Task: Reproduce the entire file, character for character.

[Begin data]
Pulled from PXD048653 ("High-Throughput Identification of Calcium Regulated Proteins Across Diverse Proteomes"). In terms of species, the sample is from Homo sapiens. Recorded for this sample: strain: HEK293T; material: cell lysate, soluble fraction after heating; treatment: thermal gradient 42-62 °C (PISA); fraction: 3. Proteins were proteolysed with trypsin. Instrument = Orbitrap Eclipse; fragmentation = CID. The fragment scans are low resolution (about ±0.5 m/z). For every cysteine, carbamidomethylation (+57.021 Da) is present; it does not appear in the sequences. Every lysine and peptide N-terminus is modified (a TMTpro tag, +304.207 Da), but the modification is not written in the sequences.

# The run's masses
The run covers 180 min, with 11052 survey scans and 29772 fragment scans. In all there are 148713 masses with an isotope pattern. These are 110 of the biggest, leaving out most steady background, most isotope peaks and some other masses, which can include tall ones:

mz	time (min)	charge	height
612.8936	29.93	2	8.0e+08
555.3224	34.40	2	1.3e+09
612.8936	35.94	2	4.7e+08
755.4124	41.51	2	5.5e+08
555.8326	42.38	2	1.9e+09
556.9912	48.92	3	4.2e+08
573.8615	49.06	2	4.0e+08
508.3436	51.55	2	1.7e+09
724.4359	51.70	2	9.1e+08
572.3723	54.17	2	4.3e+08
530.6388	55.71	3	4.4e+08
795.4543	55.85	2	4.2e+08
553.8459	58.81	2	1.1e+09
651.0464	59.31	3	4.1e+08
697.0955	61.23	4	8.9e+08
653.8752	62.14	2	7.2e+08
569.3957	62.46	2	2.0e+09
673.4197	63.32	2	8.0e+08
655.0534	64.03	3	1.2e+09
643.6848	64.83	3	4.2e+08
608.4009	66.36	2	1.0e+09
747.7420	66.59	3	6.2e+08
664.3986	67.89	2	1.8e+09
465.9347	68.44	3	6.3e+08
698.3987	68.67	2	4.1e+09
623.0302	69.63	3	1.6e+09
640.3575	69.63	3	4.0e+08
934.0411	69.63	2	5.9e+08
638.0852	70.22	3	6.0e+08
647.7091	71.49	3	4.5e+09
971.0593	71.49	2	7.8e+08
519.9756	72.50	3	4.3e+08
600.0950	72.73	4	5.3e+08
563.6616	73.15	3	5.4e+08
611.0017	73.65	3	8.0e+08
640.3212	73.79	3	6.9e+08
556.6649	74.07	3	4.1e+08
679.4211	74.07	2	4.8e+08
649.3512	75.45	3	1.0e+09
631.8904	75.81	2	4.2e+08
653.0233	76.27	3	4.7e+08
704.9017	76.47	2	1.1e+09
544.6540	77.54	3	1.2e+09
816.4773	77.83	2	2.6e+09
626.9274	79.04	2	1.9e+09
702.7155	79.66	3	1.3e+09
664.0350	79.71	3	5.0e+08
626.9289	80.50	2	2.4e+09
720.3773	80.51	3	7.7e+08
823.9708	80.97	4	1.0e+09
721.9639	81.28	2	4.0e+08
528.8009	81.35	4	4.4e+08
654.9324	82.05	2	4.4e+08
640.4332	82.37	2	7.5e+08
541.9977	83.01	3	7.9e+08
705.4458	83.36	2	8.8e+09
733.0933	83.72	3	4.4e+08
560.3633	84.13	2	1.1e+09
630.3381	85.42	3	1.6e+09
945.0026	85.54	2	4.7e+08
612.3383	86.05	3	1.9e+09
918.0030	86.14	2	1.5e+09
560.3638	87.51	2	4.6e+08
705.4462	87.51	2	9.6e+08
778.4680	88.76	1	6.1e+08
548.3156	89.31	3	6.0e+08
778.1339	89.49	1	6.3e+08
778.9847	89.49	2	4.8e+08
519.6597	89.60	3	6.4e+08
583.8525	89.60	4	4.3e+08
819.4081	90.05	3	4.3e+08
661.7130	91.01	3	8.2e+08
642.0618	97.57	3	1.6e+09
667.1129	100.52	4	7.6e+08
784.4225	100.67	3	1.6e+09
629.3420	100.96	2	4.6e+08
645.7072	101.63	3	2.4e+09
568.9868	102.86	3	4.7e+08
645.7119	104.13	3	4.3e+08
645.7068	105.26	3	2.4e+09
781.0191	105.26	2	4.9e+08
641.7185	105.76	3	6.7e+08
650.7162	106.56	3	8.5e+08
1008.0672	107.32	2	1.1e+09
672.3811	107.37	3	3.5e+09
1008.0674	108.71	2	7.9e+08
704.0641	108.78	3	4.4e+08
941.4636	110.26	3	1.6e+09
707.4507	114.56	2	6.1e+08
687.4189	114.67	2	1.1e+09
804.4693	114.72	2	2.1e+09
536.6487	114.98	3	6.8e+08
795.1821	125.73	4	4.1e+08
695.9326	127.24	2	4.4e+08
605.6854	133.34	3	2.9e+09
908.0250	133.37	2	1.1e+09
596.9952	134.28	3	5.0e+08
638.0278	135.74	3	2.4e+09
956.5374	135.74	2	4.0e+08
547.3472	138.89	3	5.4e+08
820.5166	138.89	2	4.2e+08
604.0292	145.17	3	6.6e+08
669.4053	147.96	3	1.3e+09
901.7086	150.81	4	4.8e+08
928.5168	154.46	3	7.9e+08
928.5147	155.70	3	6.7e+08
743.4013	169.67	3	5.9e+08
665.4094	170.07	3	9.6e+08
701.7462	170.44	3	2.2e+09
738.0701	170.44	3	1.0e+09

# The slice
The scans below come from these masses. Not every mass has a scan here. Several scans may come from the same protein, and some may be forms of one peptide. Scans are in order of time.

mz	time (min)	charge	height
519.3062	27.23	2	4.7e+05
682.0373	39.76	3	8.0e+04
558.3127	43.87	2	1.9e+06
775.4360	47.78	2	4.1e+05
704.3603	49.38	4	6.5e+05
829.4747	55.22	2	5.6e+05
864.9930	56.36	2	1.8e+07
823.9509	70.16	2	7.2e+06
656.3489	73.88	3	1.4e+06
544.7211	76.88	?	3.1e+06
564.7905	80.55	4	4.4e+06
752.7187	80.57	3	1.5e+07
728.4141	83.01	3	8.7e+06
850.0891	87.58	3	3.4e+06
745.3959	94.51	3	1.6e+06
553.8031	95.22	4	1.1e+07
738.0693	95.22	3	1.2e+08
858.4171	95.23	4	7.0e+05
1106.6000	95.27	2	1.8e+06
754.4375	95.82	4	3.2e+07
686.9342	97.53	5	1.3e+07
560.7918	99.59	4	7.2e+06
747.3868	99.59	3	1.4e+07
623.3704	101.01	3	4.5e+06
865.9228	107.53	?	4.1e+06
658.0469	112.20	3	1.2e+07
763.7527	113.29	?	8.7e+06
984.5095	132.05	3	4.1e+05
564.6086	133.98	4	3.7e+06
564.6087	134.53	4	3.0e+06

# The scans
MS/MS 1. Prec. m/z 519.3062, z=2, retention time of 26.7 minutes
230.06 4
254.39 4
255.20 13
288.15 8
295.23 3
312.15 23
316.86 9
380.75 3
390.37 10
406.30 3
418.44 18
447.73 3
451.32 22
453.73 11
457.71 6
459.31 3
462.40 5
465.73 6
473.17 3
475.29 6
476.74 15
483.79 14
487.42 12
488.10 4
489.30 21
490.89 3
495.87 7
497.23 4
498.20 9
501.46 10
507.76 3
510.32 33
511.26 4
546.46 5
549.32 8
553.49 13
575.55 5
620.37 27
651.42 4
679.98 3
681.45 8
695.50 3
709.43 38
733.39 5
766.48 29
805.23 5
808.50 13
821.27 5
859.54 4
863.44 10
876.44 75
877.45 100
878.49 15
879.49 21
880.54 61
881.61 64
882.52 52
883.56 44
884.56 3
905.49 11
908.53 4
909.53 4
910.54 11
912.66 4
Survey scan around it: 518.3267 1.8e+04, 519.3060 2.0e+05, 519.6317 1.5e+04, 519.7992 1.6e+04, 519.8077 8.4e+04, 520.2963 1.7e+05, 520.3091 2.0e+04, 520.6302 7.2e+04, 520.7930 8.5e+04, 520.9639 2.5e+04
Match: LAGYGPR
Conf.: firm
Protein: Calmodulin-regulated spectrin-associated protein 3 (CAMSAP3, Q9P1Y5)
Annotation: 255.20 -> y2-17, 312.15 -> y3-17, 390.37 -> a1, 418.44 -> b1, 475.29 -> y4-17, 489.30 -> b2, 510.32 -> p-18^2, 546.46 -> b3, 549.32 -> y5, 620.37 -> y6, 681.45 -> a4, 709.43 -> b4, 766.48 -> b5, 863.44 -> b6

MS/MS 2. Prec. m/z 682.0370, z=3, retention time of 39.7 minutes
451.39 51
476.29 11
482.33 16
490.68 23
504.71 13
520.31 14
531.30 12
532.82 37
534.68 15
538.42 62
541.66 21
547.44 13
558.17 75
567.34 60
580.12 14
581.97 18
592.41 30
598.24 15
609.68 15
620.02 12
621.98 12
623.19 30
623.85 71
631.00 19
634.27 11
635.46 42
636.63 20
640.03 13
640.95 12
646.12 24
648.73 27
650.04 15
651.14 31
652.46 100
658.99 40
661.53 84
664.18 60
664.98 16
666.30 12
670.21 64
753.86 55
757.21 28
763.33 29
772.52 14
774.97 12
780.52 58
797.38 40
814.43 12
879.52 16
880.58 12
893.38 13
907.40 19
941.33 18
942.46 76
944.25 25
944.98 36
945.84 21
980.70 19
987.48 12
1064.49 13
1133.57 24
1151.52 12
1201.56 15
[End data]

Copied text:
Pulled from PXD048653 ("High-Throughput Identification of Calcium Regulated Proteins Across Diverse Proteomes"). In terms of species, the sample is from Homo sapiens. Recorded for this sample: strain: HEK293T; material: cell lysate, soluble fraction after heating; treatment: thermal gradient 42-62 °C (PISA); fraction: 3. Proteins were proteolysed with trypsin. Instrument = Orbitrap Eclipse; fragmentation = CID. The fragment scans are low resolution (about ±0.5 m/z). For every cysteine, carbamidomethylation (+57.021 Da) is present; it does not appear in the sequences. Every lysine and peptide N-terminus is modified (a TMTpro tag, +304.207 Da), but the modification is not written in the sequences.

# The run's masses
The run covers 180 min, with 11052 survey scans and 29772 fragment scans. In all there are 148713 masses with an isotope pattern. These are 110 of the biggest, leaving out most steady background, most isotope peaks and some other masses, which can include tall ones:

mz	time (min)	charge	height
612.8936	29.93	2	8.0e+08
555.3224	34.40	2	1.3e+09
612.8936	35.94	2	4.7e+08
755.4124	41.51	2	5.5e+08
555.8326	42.38	2	1.9e+09
556.9912	48.92	3	4.2e+08
573.8615	49.06	2	4.0e+08
508.3436	51.55	2	1.7e+09
724.4359	51.70	2	9.1e+08
572.3723	54.17	2	4.3e+08
530.6388	55.71	3	4.4e+08
795.4543	55.85	2	4.2e+08
553.8459	58.81	2	1.1e+09
651.0464	59.31	3	4.1e+08
697.0955	61.23	4	8.9e+08
653.8752	62.14	2	7.2e+08
569.3957	62.46	2	2.0e+09
673.4197	63.32	2	8.0e+08
655.0534	64.03	3	1.2e+09
643.6848	64.83	3	4.2e+08
608.4009	66.36	2	1.0e+09
747.7420	66.59	3	6.2e+08
664.3986	67.89	2	1.8e+09
465.9347	68.44	3	6.3e+08
698.3987	68.67	2	4.1e+09
623.0302	69.63	3	1.6e+09
640.3575	69.63	3	4.0e+08
934.0411	69.63	2	5.9e+08
638.0852	70.22	3	6.0e+08
647.7091	71.49	3	4.5e+09
971.0593	71.49	2	7.8e+08
519.9756	72.50	3	4.3e+08
600.0950	72.73	4	5.3e+08
563.6616	73.15	3	5.4e+08
611.0017	73.65	3	8.0e+08
640.3212	73.79	3	6.9e+08
556.6649	74.07	3	4.1e+08
679.4211	74.07	2	4.8e+08
649.3512	75.45	3	1.0e+09
631.8904	75.81	2	4.2e+08
653.0233	76.27	3	4.7e+08
704.9017	76.47	2	1.1e+09
544.6540	77.54	3	1.2e+09
816.4773	77.83	2	2.6e+09
626.9274	79.04	2	1.9e+09
702.7155	79.66	3	1.3e+09
664.0350	79.71	3	5.0e+08
626.9289	80.50	2	2.4e+09
720.3773	80.51	3	7.7e+08
823.9708	80.97	4	1.0e+09
721.9639	81.28	2	4.0e+08
528.8009	81.35	4	4.4e+08
654.9324	82.05	2	4.4e+08
640.4332	82.37	2	7.5e+08
541.9977	83.01	3	7.9e+08
705.4458	83.36	2	8.8e+09
733.0933	83.72	3	4.4e+08
560.3633	84.13	2	1.1e+09
630.3381	85.42	3	1.6e+09
945.0026	85.54	2	4.7e+08
612.3383	86.05	3	1.9e+09
918.0030	86.14	2	1.5e+09
560.3638	87.51	2	4.6e+08
705.4462	87.51	2	9.6e+08
778.4680	88.76	1	6.1e+08
548.3156	89.31	3	6.0e+08
778.1339	89.49	1	6.3e+08
778.9847	89.49	2	4.8e+08
519.6597	89.60	3	6.4e+08
583.8525	89.60	4	4.3e+08
819.4081	90.05	3	4.3e+08
661.7130	91.01	3	8.2e+08
642.0618	97.57	3	1.6e+09
667.1129	100.52	4	7.6e+08
784.4225	100.67	3	1.6e+09
629.3420	100.96	2	4.6e+08
645.7072	101.63	3	2.4e+09
568.9868	102.86	3	4.7e+08
645.7119	104.13	3	4.3e+08
645.7068	105.26	3	2.4e+09
781.0191	105.26	2	4.9e+08
641.7185	105.76	3	6.7e+08
650.7162	106.56	3	8.5e+08
1008.0672	107.32	2	1.1e+09
672.3811	107.37	3	3.5e+09
1008.0674	108.71	2	7.9e+08
704.0641	108.78	3	4.4e+08
941.4636	110.26	3	1.6e+09
707.4507	114.56	2	6.1e+08
687.4189	114.67	2	1.1e+09
804.4693	114.72	2	2.1e+09
536.6487	114.98	3	6.8e+08
795.1821	125.73	4	4.1e+08
695.9326	127.24	2	4.4e+08
605.6854	133.34	3	2.9e+09
908.0250	133.37	2	1.1e+09
596.9952	134.28	3	5.0e+08
638.0278	135.74	3	2.4e+09
956.5374	135.74	2	4.0e+08
547.3472	138.89	3	5.4e+08
820.5166	138.89	2	4.2e+08
604.0292	145.17	3	6.6e+08
669.4053	147.96	3	1.3e+09
901.7086	150.81	4	4.8e+08
928.5168	154.46	3	7.9e+08
928.5147	155.70	3	6.7e+08
743.4013	169.67	3	5.9e+08
665.4094	170.07	3	9.6e+08
701.7462	170.44	3	2.2e+09
738.0701	170.44	3	1.0e+09

# The slice
The scans below come from these masses. Not every mass has a scan here. Several scans may come from the same protein, and some may be forms of one peptide. Scans are in order of time.

mz	time (min)	charge	height
519.3062	27.23	2	4.7e+05
682.0373	39.76	3	8.0e+04
558.3127	43.87	2	1.9e+06
775.4360	47.78	2	4.1e+05
704.3603	49.38	4	6.5e+05
829.4747	55.22	2	5.6e+05
864.9930	56.36	2	1.8e+07
823.9509	70.16	2	7.2e+06
656.3489	73.88	3	1.4e+06
544.7211	76.88	?	3.1e+06
564.7905	80.55	4	4.4e+06
752.7187	80.57	3	1.5e+07
728.4141	83.01	3	8.7e+06
850.0891	87.58	3	3.4e+06
745.3959	94.51	3	1.6e+06
553.8031	95.22	4	1.1e+07
738.0693	95.22	3	1.2e+08
858.4171	95.23	4	7.0e+05
1106.6000	95.27	2	1.8e+06
754.4375	95.82	4	3.2e+07
686.9342	97.53	5	1.3e+07
560.7918	99.59	4	7.2e+06
747.3868	99.59	3	1.4e+07
623.3704	101.01	3	4.5e+06
865.9228	107.53	?	4.1e+06
658.0469	112.20	3	1.2e+07
763.7527	113.29	?	8.7e+06
984.5095	132.05	3	4.1e+05
564.6086	133.98	4	3.7e+06
564.6087	134.53	4	3.0e+06

# The scans
MS/MS 1. Prec. m/z 519.3062, z=2, retention time of 26.7 minutes
230.06 4
254.39 4
255.20 13
288.15 8
295.23 3
312.15 23
316.86 9
380.75 3
390.37 10
406.30 3
418.44 18
447.73 3
451.32 22
453.73 11
457.71 6
459.31 3
462.40 5
465.73 6
473.17 3
475.29 6
476.74 15
483.79 14
487.42 12
488.10 4
489.30 21
490.89 3
495.87 7
497.23 4
498.20 9
501.46 10
507.76 3
510.32 33
511.26 4
546.46 5
549.32 8
553.49 13
575.55 5
620.37 27
651.42 4
679.98 3
681.45 8
695.50 3
709.43 38
733.39 5
766.48 29
805.23 5
808.50 13
821.27 5
859.54 4
863.44 10
876.44 75
877.45 100
878.49 15
879.49 21
880.54 61
881.61 64
882.52 52
883.56 44
884.56 3
905.49 11
908.53 4
909.53 4
910.54 11
912.66 4
Survey scan around it: 518.3267 1.8e+04, 519.3060 2.0e+05, 519.6317 1.5e+04, 519.7992 1.6e+04, 519.8077 8.4e+04, 520.2963 1.7e+05, 520.3091 2.0e+04, 520.6302 7.2e+04, 520.7930 8.5e+04, 520.9639 2.5e+04
Match: LAGYGPR
Conf.: firm
Protein: Calmodulin-regulated spectrin-associated protein 3 (CAMSAP3, Q9P1Y5)
Annotation: 255.20 -> y2-17, 312.15 -> y3-17, 390.37 -> a1, 418.44 -> b1, 475.29 -> y4-17, 489.30 -> b2, 510.32 -> p-18^2, 546.46 -> b3, 549.32 -> y5, 620.37 -> y6, 681.45 -> a4, 709.43 -> b4, 766.48 -> b5, 863.44 -> b6

MS/MS 2. Prec. m/z 682.0370, z=3, retention time of 39.7 minutes
451.39 51
476.29 11
482.33 16
490.68 23
504.71 13
520.31 14
531.30 12
532.82 37
534.68 15
538.42 62
541.66 21
547.44 13
558.17 75
567.34 60
580.12 14
581.97 18
592.41 30
598.24 15
609.68 15
620.02 12
621.98 12
623.19 30
623.85 71
631.00 19
634.27 11
635.46 42
636.63 20
640.03 13
640.95 12
646.12 24
648.73 27
650.04 15
651.14 31
652.46 100
658.99 40
661.53 84
664.18 60
664.98 16
666.30 12
670.21 64
753.86 55
757.21 28
763.33 29
772.52 14
774.97 12
780.52 58
797.38 40
814.43 12
879.52 16
880.58 12
893.38 13
907.40 19
941.33 18
942.46 76
944.25 25
944.98 36
945.84 21
980.70 19
987.48 12
1064.49 13
1133.57 24
1151.52 12
1201.56 15